Nepal was almost a military ally of the British empire until the Indian independence of 1947. British and Nepalese military ties, going back to the Sugauli treaty, however, are not the oldest in the region.
These relations now appear not just strained, but almost irreparable.
Gen Chhatraman Singh Gurung’s recent visit to the United Kingdom at such a crucial moment –that coincided with the killing of Lakshman Rai in Afghanistan while fighting for the British cause—may not be an occasion to expect traditional warmth and lavish praise of the ‘brave Gurkhas’ by the British hosts.
The historical relationship has now been dogged with suspicion and distrust. A large section in Nepal, including the army, now believe that the British government, during the later years of the Maoist insurgency, and in the post-monarchy days, moved too much closer to the Maoists. They cite evidences of how the British government agencies and Human rights groups funded by them are taking one sided view against the Nepal army and agencies of the state for alleged human rights violations during the years of conflict.
Gen Gurung’s five-day official visit to the United Kingdom beginning October 3 has therefore triggered intense speculations about how the British will want to have their military ties continued with Nepal.
No doubt, over the past few years, the British have corrected their policy of discrimination in pension for the retired Gorkhas compared to the locals, and even provided residential facilities in the UK to the retired personnel provoking a near exodus, something that has generally been welcomed, but has grossly affected Nepal’s major foreign exchange earnings.
Gen Gurung preferred to visit the UK around the time a high-powered Chinese delegation was scheduled to be in Nepal to have important discussions with him. The Chinese team has put off its visit because of Gen Gurung’s unavailability. India’s army chief will be coming to Nepal in the first week of December to receive the Honorary General’s title—a reciprocal arrangement between the two countries that has been in existence since mid-sixties-- from President Rambaran Yadav. And China that has been expanding its presence and influence in Nepal to match India’s obviously would not want to ignore building ties with the Nepal army that is increasingly taking an assertive role and defending itself against attacks on it by Nepal’s political parties, international and home based HR groups and UN agencies.
However, for Gurung, NA’s current challenge lies in defining the meaning and importance of the historicity of its relations with the British outfit.
To reassure the British and the world at large that that Nepal army has a ‘zero tolerance policy’ towards human rights violation, the army headquarters issued a statement, prior to Gen Gurung’s departure, to that effect. But he also confided to some senior NA officials that he is not going to open, or take any sermons from the British authorities on, the issue of human rights as it was purely a visit to promote conventional relations.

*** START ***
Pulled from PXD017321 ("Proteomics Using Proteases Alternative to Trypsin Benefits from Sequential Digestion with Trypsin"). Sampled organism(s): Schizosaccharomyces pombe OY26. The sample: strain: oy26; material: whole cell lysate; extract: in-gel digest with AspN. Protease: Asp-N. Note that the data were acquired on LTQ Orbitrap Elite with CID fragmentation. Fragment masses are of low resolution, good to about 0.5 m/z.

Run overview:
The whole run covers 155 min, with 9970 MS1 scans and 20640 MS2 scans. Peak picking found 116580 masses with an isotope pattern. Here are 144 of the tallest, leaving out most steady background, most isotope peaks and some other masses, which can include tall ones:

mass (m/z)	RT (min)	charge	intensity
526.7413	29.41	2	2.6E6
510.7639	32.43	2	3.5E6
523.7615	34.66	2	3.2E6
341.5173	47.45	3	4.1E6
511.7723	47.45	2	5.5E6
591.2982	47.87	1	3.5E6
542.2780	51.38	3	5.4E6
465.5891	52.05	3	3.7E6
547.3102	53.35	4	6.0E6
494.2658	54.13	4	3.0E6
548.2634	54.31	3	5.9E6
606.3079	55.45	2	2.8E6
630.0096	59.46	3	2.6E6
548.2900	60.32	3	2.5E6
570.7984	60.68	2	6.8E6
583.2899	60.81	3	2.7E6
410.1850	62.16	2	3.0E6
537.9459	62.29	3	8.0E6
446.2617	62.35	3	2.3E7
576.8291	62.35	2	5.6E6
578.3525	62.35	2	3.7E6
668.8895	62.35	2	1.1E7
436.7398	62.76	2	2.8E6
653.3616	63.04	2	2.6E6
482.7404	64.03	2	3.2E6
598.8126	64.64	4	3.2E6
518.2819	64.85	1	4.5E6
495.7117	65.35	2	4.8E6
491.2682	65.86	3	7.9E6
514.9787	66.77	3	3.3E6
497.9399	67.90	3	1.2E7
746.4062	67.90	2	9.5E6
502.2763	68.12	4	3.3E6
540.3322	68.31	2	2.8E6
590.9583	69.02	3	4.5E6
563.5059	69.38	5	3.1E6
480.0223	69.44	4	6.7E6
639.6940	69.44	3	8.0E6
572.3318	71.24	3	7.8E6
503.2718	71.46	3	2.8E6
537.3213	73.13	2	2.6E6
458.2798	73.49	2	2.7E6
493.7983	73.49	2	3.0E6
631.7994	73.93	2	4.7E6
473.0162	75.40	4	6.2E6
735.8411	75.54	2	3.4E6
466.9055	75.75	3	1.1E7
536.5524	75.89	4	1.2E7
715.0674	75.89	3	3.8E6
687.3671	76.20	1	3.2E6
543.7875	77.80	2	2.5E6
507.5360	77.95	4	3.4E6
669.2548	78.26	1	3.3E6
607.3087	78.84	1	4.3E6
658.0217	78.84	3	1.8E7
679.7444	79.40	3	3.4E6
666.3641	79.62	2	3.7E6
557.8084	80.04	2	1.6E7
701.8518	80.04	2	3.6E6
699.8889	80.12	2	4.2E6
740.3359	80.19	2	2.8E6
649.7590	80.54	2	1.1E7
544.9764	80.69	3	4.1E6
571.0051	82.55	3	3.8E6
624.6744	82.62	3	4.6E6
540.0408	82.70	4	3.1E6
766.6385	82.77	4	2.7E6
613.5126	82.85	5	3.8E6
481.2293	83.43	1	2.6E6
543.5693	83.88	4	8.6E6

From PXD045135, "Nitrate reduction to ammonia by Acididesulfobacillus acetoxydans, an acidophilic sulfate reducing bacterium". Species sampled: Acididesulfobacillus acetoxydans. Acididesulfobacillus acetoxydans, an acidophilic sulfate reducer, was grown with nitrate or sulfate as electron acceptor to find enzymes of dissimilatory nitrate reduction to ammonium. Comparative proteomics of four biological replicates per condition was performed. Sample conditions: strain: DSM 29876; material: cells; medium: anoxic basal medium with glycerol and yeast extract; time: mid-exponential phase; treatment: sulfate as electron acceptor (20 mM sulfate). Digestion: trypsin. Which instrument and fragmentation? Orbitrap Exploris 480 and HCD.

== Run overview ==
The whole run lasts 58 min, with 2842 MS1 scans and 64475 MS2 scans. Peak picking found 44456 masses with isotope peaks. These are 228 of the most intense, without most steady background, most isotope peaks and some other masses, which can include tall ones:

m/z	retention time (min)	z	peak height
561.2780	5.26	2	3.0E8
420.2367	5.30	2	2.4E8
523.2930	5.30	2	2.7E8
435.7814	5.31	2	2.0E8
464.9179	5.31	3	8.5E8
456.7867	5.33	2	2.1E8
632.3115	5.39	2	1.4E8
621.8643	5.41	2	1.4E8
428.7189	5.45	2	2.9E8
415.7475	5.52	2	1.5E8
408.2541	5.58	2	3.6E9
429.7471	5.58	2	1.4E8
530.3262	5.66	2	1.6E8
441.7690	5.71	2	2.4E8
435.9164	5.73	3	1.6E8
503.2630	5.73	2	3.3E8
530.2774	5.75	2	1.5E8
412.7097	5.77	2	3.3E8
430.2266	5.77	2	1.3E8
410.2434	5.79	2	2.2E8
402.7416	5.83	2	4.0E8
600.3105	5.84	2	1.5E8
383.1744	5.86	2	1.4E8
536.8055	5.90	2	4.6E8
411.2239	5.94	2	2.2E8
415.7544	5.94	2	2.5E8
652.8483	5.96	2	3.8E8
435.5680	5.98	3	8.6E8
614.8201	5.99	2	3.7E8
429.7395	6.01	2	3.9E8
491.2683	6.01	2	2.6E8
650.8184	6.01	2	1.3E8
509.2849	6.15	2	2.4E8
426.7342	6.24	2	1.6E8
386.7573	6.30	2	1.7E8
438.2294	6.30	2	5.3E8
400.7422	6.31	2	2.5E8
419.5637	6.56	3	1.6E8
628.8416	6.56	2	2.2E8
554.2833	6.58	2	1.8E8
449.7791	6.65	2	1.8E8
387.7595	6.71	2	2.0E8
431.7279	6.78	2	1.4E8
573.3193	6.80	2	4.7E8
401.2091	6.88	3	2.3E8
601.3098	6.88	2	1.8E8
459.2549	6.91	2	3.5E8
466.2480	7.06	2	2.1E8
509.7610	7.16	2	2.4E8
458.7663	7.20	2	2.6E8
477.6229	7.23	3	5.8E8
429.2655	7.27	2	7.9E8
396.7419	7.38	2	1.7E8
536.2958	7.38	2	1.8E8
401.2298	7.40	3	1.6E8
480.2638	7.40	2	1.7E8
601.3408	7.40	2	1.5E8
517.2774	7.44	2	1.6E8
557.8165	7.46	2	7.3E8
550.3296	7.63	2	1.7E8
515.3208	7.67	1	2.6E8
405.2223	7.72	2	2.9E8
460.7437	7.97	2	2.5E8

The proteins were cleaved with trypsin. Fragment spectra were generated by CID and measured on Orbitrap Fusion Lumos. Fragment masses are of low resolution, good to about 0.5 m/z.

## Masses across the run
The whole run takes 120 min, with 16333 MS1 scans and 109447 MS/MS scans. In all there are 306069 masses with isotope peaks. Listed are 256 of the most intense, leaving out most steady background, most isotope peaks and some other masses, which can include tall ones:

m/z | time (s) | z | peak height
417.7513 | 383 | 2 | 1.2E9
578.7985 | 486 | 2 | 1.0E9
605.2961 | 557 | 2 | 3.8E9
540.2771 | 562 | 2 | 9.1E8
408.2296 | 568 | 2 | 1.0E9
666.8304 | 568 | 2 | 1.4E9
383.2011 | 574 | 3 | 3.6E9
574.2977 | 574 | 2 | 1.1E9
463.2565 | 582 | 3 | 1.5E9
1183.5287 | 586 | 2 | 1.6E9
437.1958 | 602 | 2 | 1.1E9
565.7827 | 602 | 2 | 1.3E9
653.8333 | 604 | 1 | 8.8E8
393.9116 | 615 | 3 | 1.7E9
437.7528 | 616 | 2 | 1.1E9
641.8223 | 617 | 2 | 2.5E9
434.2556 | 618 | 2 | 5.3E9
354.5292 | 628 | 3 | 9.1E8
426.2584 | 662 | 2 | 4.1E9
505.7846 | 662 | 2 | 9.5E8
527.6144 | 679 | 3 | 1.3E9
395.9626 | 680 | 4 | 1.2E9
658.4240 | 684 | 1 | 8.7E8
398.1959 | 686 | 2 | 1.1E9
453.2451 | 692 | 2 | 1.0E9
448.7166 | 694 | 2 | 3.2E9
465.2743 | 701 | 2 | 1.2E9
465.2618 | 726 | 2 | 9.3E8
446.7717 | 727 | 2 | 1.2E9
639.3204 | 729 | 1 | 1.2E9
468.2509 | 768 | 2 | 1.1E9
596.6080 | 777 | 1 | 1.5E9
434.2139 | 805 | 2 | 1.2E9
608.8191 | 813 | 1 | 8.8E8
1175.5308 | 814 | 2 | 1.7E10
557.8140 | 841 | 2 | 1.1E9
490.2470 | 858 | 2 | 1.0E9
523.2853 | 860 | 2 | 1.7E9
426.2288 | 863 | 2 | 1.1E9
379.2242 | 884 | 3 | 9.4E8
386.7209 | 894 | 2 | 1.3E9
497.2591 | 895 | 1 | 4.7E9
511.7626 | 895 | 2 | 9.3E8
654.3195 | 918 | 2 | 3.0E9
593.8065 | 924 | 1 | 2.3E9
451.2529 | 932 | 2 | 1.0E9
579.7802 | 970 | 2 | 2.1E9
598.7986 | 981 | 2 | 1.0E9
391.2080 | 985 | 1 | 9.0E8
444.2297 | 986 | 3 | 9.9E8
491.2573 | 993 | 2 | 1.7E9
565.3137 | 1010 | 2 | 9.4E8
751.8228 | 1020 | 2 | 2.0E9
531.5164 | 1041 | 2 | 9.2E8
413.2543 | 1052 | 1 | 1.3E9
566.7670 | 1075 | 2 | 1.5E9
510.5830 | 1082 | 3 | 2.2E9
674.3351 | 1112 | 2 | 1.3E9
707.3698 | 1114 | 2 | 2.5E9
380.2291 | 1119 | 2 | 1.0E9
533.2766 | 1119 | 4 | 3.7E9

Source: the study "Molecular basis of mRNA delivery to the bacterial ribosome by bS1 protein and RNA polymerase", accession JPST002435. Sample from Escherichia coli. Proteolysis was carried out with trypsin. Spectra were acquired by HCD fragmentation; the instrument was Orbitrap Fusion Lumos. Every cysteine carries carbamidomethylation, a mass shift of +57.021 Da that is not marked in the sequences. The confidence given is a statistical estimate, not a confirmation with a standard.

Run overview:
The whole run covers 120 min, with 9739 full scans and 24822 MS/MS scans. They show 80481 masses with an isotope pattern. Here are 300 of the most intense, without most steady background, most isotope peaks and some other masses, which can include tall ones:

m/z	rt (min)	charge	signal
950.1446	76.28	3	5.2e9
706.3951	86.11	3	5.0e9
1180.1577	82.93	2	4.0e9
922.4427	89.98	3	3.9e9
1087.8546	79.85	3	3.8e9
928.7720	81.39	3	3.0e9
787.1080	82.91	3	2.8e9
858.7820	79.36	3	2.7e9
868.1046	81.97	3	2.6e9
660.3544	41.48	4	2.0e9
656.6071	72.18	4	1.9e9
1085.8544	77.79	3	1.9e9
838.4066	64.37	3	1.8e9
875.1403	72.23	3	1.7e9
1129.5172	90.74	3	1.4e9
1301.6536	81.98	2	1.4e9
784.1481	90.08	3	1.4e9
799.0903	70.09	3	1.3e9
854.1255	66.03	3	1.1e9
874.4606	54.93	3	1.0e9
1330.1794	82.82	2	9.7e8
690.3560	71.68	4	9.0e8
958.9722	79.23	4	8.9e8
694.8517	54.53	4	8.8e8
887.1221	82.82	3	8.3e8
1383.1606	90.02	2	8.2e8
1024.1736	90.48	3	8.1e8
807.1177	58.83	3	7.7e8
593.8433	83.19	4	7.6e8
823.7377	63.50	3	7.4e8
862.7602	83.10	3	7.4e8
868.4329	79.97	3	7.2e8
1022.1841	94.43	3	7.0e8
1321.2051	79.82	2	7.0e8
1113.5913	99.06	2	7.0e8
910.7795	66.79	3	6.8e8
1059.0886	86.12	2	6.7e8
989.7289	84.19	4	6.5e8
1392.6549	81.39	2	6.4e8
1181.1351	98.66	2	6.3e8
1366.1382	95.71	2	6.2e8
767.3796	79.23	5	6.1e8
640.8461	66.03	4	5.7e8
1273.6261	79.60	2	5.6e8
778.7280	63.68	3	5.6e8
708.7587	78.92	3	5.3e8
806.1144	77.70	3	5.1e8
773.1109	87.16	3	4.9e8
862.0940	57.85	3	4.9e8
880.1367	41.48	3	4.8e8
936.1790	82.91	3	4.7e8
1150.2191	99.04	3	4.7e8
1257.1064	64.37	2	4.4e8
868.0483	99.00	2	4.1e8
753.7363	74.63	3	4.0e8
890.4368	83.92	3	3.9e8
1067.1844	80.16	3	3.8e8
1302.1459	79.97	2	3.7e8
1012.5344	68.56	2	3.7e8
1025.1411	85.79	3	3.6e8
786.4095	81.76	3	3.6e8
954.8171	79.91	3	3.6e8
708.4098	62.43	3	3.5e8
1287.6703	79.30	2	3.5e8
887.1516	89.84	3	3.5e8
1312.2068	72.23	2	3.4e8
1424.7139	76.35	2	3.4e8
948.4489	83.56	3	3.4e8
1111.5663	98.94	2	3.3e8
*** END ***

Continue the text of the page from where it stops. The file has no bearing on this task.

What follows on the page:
New York based Human rights watch (HRW) and Amnesty International are pressing the UK government to secure a commitment from Gen Gurung that NA would fully cooperate in expeditious investigation of HR violation cases committed by the army during the years of conflict. The NA has repeatedly blamed a couple of UN bodies in Nepal—UNMIN and OHCHR—and some human rights NGOs as systematically denigrating the army in league with the Unified Communist Party of Nepal-Maoists (UCPN-M), another party to human rights violations during the years of conflict. Its stated position is: let all the HR violation cases during the period be referred to the proposed Truth and Reconciliation Commission (TRC) instead of isolating the NA on it.
In fact, HR groups’ influence on the British government is not only visible, but almost decisive when it comes to reacting on HR violation issues abroad. In 2002, a few months after a visiting British Minister issued a statement in Kathmandu that ‘terrorists cannot be accepted as winners’ in an obvious hint that the British will do anything to defeat the Maoists, who then were waging a war against the state, Britain’s Foreign Minister Jack Straw gave the message of a clear shift towards UK’s policy when he called on King Gyanendra during his London visit.
Some covert activities of the British officials, Nepalis authorities now reveal, in promotion of the new policy had been noticed, but it was never taken seriously back home.
Prior to the King’s visit, British Embassy in Kathmandu had casually informed the media that a serving British General, during his visit to western Nepal, had been abducted, detained and later released by the Maoists.
“That in fact, was a stage managed act and during that event, Maoists had acquired satellite telephones and other sophisticated equipment. We never suspected out oldest military ally to have developed that kind of relations with the Maoists,” a senior government official told ENS. “We did not even interrogate the British official in question.”
After the 2006 April political change, agencies representing the British government in Nepal are perceived as radically pro-Maoists and anti-army.
Gurung has been forthright about taking up such ‘discriminatory attitudes’ head- on while talking to the officials of the UN agencies concerned and representatives of the diplomatic missions.
India reviewed its role towards Nepal army soon after King Gyanendra handed over power to political parties in April 2006, but Britain has not. And it might be quite embarrassing for the British government if Gen Gurung raises the issue of dual standards on the part of the British authorities on human rights violation issues in Nepal.